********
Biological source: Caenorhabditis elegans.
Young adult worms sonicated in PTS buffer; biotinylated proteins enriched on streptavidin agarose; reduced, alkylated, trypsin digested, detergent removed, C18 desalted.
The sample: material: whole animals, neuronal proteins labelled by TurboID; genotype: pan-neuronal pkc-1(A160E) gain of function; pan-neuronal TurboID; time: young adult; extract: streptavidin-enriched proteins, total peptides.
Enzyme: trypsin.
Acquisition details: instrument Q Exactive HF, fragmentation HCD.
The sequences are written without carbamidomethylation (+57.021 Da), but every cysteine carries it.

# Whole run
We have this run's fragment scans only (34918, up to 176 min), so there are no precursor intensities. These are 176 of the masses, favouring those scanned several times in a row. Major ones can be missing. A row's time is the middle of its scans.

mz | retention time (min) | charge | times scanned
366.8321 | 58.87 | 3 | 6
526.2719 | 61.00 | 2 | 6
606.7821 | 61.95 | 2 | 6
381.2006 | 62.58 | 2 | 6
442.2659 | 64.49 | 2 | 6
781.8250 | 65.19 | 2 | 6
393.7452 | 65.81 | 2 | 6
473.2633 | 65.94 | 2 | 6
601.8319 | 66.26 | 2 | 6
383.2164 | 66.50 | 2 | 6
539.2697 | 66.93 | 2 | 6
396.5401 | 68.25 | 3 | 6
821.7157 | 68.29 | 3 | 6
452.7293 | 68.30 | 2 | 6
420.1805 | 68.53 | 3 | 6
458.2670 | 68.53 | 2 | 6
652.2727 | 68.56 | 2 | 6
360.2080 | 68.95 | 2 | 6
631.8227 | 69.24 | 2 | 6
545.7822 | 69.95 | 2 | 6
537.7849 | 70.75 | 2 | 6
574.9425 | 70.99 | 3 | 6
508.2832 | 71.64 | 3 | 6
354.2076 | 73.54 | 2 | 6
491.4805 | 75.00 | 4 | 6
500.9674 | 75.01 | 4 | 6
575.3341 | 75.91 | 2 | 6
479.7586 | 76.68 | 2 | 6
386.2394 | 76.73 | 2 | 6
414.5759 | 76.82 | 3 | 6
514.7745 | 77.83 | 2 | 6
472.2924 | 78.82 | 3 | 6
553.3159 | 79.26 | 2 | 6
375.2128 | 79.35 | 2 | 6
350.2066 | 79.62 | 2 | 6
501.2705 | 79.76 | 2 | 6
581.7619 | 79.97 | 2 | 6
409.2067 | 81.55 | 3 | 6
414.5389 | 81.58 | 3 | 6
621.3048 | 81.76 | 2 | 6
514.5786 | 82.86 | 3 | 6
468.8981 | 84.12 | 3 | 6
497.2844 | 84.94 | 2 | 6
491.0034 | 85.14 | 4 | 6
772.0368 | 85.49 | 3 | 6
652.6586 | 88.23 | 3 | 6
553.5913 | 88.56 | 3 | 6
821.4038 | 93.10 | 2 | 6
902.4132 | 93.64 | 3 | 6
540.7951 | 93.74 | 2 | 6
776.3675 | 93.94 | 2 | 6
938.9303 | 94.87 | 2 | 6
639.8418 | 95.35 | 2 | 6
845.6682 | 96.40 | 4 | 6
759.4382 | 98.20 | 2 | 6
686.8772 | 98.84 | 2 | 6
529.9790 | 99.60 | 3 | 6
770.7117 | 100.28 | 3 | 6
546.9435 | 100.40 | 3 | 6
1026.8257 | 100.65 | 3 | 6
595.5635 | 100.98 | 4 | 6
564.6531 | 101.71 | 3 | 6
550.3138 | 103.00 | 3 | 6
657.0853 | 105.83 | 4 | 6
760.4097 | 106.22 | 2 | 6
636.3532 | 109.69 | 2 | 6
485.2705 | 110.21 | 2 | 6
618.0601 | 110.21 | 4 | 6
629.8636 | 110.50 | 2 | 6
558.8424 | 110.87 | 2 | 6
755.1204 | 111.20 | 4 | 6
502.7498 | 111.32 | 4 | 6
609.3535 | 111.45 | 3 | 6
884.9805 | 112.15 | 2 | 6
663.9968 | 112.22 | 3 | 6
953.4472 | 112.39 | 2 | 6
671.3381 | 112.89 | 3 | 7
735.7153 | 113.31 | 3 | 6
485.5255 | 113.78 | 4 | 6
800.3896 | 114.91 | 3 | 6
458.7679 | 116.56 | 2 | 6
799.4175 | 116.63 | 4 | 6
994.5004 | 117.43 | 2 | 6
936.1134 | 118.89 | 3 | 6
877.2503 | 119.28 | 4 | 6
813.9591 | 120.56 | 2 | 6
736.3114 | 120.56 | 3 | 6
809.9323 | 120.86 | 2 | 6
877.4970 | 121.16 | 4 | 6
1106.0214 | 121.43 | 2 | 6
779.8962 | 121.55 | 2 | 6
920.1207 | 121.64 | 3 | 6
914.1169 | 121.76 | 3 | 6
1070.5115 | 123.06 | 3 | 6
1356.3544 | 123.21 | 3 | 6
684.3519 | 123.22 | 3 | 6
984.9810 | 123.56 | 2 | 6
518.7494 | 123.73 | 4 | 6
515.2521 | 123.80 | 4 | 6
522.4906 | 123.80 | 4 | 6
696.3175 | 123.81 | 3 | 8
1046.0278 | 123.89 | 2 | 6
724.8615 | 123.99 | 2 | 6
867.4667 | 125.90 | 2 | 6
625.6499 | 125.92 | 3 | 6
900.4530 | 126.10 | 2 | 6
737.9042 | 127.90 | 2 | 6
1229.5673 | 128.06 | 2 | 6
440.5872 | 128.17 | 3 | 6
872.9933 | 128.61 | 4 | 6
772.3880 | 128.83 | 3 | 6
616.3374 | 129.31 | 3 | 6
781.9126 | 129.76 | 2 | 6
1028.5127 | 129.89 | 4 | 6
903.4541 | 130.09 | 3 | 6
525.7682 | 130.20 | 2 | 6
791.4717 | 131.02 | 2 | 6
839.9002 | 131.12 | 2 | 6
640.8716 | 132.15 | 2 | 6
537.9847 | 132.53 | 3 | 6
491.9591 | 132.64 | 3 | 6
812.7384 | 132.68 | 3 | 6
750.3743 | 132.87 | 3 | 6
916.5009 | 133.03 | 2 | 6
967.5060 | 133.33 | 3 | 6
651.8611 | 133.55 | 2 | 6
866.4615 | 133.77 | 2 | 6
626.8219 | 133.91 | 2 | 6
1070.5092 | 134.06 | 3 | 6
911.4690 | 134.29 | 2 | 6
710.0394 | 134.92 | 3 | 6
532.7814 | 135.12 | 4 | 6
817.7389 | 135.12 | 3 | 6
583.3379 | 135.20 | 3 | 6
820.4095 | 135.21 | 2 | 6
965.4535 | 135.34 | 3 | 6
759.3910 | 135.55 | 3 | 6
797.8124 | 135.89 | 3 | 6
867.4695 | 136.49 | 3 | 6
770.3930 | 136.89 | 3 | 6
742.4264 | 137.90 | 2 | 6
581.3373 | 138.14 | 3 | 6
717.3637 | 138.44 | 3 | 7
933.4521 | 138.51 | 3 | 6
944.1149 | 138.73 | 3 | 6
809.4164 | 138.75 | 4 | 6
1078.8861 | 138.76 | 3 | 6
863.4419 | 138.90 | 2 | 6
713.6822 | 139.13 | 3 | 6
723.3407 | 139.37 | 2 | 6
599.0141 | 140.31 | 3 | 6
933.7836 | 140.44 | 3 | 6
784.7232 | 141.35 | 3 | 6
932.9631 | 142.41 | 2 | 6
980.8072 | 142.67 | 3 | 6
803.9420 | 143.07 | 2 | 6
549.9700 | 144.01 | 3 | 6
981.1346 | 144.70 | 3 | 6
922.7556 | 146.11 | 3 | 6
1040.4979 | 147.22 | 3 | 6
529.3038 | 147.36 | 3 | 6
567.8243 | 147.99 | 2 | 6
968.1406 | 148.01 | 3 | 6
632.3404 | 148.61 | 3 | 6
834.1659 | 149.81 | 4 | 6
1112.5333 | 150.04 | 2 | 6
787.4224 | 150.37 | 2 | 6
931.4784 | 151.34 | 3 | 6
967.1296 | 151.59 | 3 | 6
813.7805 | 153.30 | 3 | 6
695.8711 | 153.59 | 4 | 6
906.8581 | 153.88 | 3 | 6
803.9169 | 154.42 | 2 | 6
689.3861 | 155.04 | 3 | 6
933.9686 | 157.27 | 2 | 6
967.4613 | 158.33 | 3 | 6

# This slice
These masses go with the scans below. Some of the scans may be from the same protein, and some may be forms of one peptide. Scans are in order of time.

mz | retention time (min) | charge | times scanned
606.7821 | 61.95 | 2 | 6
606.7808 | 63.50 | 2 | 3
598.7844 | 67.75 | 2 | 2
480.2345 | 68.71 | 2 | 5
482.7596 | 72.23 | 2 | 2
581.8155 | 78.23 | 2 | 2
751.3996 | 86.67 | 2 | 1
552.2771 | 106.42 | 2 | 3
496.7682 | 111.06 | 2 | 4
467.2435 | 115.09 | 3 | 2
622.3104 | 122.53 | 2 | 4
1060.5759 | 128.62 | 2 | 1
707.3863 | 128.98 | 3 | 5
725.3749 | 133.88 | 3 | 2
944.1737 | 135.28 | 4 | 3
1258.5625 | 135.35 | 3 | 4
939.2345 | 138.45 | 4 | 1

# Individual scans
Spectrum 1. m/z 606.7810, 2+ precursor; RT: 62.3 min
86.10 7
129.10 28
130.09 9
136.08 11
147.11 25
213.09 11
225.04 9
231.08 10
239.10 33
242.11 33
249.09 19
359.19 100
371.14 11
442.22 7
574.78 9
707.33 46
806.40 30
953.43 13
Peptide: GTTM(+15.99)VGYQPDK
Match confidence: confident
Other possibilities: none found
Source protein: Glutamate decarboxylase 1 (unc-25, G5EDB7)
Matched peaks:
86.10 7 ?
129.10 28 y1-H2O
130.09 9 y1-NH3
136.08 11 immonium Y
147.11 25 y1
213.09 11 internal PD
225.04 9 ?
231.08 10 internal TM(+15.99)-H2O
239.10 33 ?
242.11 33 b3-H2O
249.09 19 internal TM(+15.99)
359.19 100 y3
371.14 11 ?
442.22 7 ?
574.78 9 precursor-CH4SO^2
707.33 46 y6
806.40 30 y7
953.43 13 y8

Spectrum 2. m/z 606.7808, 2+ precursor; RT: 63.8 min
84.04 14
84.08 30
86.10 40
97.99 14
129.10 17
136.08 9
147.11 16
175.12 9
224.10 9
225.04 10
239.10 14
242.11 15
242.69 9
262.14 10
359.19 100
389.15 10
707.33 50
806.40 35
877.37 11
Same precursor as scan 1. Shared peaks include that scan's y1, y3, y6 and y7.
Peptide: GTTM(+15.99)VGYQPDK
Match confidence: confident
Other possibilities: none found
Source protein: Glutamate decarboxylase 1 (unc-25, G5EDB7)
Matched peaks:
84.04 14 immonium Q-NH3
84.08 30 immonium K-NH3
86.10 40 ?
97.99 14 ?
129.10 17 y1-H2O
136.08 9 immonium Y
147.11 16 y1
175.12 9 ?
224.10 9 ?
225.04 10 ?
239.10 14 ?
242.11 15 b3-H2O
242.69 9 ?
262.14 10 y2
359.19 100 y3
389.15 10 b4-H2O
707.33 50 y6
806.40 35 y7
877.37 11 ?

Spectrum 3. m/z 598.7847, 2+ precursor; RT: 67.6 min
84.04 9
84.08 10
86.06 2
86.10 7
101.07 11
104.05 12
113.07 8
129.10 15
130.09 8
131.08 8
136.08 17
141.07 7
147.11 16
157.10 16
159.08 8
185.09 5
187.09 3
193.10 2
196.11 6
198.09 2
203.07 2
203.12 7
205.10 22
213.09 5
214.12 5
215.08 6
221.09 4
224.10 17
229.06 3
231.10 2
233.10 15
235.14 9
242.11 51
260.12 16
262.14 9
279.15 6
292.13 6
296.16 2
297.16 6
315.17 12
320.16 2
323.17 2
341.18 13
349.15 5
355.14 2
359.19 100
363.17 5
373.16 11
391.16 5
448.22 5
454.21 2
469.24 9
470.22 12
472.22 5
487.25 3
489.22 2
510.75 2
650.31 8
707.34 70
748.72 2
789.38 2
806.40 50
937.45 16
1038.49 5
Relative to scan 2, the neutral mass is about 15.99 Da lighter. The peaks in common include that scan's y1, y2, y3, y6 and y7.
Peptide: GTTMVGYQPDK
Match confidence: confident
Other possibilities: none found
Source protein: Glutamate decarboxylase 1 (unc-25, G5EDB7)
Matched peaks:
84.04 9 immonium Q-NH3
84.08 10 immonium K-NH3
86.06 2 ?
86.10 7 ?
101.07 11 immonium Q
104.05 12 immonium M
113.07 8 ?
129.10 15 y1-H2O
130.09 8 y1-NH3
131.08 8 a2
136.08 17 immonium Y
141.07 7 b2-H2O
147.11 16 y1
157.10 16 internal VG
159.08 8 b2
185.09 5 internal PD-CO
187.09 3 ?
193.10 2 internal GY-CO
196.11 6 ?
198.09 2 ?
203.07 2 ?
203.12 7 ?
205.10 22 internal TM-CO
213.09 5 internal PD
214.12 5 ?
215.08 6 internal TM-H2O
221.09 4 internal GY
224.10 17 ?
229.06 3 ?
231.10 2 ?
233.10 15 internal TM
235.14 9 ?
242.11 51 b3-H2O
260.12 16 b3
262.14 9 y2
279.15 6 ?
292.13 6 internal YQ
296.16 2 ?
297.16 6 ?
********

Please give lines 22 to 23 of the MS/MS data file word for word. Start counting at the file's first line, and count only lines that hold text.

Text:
821.7157 | 68.29 | 3 | 6
452.7293 | 68.30 | 2 | 6